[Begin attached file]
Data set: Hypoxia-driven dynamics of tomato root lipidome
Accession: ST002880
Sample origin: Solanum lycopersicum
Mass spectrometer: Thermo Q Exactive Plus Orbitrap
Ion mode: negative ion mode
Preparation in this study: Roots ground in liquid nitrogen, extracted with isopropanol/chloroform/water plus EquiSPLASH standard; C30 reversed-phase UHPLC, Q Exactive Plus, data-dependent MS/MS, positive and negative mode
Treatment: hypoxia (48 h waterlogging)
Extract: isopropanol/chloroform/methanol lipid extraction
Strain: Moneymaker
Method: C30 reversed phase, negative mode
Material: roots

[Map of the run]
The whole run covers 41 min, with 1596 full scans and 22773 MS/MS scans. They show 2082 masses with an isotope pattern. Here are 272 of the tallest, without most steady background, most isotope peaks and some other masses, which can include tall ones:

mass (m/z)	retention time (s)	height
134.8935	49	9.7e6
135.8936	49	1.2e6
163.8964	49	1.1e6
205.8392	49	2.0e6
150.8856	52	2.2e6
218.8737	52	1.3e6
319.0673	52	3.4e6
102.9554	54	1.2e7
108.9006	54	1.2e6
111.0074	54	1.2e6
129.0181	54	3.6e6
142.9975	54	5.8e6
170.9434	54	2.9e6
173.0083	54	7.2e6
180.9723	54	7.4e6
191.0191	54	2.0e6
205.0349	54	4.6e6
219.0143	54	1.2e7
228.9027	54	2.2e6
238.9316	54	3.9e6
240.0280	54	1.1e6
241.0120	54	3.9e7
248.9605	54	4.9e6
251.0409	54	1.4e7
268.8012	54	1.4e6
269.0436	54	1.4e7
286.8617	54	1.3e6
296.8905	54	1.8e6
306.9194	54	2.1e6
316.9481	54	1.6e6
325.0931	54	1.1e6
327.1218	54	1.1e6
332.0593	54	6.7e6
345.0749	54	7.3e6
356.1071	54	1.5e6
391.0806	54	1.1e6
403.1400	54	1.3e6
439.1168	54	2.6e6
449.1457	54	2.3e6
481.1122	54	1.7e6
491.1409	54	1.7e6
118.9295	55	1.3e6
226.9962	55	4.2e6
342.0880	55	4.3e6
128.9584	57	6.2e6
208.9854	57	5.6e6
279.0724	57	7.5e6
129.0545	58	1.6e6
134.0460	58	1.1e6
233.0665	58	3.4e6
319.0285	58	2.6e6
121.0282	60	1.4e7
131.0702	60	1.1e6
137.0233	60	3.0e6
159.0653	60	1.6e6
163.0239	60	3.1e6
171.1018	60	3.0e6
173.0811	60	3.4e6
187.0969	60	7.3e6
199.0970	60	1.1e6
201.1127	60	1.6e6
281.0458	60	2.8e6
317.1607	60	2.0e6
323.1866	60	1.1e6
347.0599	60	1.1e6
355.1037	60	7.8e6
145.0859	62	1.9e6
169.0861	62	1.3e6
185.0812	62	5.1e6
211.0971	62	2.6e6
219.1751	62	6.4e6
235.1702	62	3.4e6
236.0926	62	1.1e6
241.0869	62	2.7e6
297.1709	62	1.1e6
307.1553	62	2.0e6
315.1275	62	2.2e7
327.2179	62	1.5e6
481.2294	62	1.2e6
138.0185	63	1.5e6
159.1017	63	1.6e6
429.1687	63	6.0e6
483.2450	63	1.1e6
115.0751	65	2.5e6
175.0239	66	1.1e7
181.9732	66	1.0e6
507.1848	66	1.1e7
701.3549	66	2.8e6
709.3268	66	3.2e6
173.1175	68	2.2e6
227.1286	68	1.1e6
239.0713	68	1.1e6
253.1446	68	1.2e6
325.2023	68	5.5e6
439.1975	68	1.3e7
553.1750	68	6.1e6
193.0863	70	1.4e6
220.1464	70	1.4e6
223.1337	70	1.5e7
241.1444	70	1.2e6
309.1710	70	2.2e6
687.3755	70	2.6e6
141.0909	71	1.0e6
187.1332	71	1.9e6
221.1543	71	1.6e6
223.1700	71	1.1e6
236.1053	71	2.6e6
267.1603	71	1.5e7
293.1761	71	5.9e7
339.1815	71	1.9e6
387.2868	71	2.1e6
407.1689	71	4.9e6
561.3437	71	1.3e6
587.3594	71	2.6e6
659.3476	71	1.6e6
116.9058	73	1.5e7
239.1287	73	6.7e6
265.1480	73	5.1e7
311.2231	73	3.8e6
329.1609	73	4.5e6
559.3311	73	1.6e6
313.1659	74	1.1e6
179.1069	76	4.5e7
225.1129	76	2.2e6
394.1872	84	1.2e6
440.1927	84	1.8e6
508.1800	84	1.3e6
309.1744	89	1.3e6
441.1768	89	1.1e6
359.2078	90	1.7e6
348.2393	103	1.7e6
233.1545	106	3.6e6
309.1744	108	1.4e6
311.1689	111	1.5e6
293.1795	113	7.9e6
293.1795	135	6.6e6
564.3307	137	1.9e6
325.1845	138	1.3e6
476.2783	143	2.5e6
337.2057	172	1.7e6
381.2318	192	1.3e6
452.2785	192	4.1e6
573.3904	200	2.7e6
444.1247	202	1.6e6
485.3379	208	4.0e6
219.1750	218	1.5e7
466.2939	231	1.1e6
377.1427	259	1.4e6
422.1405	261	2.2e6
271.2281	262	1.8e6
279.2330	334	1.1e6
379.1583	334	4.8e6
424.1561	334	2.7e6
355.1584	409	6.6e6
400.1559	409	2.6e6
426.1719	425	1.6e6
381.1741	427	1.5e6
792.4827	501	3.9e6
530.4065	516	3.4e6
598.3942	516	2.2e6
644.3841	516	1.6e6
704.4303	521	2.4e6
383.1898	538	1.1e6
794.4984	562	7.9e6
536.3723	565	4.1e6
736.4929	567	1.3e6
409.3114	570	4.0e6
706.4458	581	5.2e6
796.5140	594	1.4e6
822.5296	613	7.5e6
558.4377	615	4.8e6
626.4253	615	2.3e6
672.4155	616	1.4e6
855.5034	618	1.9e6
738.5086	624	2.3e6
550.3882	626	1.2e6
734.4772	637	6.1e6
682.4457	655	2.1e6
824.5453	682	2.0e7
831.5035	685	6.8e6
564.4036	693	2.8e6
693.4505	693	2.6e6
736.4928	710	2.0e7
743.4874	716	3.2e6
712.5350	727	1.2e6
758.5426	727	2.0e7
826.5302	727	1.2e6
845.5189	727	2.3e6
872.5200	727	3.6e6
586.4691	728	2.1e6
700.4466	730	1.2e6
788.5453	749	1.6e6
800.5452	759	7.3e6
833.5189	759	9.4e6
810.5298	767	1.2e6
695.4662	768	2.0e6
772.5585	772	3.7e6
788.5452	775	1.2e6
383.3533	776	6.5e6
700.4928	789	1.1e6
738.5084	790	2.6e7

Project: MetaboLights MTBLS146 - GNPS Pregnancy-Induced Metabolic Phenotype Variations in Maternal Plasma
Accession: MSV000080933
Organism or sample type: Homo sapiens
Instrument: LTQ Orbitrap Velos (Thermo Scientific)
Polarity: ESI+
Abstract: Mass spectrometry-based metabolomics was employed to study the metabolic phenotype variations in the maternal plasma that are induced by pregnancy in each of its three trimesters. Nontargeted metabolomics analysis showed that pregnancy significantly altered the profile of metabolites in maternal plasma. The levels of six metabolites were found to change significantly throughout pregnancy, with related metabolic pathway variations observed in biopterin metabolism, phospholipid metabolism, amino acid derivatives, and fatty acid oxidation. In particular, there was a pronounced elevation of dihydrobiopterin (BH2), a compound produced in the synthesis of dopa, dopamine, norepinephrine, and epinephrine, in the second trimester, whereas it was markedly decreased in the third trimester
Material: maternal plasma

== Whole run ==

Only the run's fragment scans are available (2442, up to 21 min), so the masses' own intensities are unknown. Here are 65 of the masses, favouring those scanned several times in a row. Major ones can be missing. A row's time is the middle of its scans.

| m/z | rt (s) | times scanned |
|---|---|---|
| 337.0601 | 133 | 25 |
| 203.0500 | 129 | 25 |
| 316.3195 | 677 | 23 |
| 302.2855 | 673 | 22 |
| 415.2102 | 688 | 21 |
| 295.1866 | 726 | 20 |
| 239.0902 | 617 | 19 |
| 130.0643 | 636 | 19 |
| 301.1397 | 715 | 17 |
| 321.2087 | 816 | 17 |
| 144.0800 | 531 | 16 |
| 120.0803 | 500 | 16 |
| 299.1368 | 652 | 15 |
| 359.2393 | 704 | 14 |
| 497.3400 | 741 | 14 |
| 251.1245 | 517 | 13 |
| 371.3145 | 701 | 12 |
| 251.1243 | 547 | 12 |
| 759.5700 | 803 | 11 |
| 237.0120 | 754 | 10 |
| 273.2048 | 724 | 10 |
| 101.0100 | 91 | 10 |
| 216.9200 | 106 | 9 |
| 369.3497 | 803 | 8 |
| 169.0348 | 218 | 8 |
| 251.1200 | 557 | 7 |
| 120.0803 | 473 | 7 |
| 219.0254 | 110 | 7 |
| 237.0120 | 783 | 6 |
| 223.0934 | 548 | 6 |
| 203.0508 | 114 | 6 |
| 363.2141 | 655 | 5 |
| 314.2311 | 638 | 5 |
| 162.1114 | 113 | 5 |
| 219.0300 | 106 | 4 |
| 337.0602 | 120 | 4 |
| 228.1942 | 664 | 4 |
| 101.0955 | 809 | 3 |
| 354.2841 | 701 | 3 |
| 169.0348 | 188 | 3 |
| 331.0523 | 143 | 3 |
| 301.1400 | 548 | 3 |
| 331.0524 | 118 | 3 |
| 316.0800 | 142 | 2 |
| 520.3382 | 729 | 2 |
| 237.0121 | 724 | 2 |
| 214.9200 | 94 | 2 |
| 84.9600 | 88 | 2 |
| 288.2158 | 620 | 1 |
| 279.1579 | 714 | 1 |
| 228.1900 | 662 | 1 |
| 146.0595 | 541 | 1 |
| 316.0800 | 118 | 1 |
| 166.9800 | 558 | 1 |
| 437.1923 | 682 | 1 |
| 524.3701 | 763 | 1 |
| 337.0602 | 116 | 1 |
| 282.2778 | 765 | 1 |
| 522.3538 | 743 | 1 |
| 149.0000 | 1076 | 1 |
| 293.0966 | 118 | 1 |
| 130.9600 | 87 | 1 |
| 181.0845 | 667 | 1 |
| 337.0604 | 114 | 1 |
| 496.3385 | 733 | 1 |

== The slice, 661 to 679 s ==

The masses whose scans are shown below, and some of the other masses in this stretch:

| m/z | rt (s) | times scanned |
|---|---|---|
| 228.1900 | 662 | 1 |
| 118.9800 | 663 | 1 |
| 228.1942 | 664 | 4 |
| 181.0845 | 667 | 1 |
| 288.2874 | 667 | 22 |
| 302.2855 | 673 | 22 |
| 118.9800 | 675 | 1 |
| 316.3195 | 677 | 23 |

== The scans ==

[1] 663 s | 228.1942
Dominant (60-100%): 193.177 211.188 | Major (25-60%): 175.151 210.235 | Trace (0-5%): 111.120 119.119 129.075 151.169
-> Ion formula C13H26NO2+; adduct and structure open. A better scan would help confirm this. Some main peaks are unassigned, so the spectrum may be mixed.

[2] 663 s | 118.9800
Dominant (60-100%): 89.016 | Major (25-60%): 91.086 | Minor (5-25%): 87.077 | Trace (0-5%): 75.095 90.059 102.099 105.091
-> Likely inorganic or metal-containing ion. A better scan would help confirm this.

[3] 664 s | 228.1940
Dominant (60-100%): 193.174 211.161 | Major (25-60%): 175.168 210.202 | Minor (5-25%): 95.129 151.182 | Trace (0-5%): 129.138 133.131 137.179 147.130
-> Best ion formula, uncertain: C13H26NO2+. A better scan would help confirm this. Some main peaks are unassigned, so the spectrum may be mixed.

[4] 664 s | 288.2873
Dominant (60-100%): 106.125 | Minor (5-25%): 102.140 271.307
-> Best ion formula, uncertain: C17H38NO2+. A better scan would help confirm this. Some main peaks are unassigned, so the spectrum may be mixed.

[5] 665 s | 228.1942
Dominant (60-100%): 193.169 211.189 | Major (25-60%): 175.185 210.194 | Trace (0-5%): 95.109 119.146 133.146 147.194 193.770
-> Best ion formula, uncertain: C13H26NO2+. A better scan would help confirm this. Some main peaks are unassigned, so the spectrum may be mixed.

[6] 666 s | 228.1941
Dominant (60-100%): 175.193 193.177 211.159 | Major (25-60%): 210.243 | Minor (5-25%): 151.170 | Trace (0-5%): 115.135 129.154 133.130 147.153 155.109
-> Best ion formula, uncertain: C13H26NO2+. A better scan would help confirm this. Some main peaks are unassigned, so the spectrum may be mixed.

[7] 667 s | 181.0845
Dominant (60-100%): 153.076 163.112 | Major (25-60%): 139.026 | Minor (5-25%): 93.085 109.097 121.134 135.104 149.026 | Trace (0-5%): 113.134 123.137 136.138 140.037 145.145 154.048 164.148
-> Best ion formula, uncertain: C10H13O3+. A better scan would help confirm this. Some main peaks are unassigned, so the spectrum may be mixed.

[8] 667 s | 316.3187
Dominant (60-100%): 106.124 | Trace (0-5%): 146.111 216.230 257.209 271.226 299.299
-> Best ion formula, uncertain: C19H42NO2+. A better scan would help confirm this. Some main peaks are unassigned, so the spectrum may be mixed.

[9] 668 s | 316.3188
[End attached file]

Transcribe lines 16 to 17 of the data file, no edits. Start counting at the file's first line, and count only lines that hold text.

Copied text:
135.8936	49	1.2e6
163.8964	49	1.1e6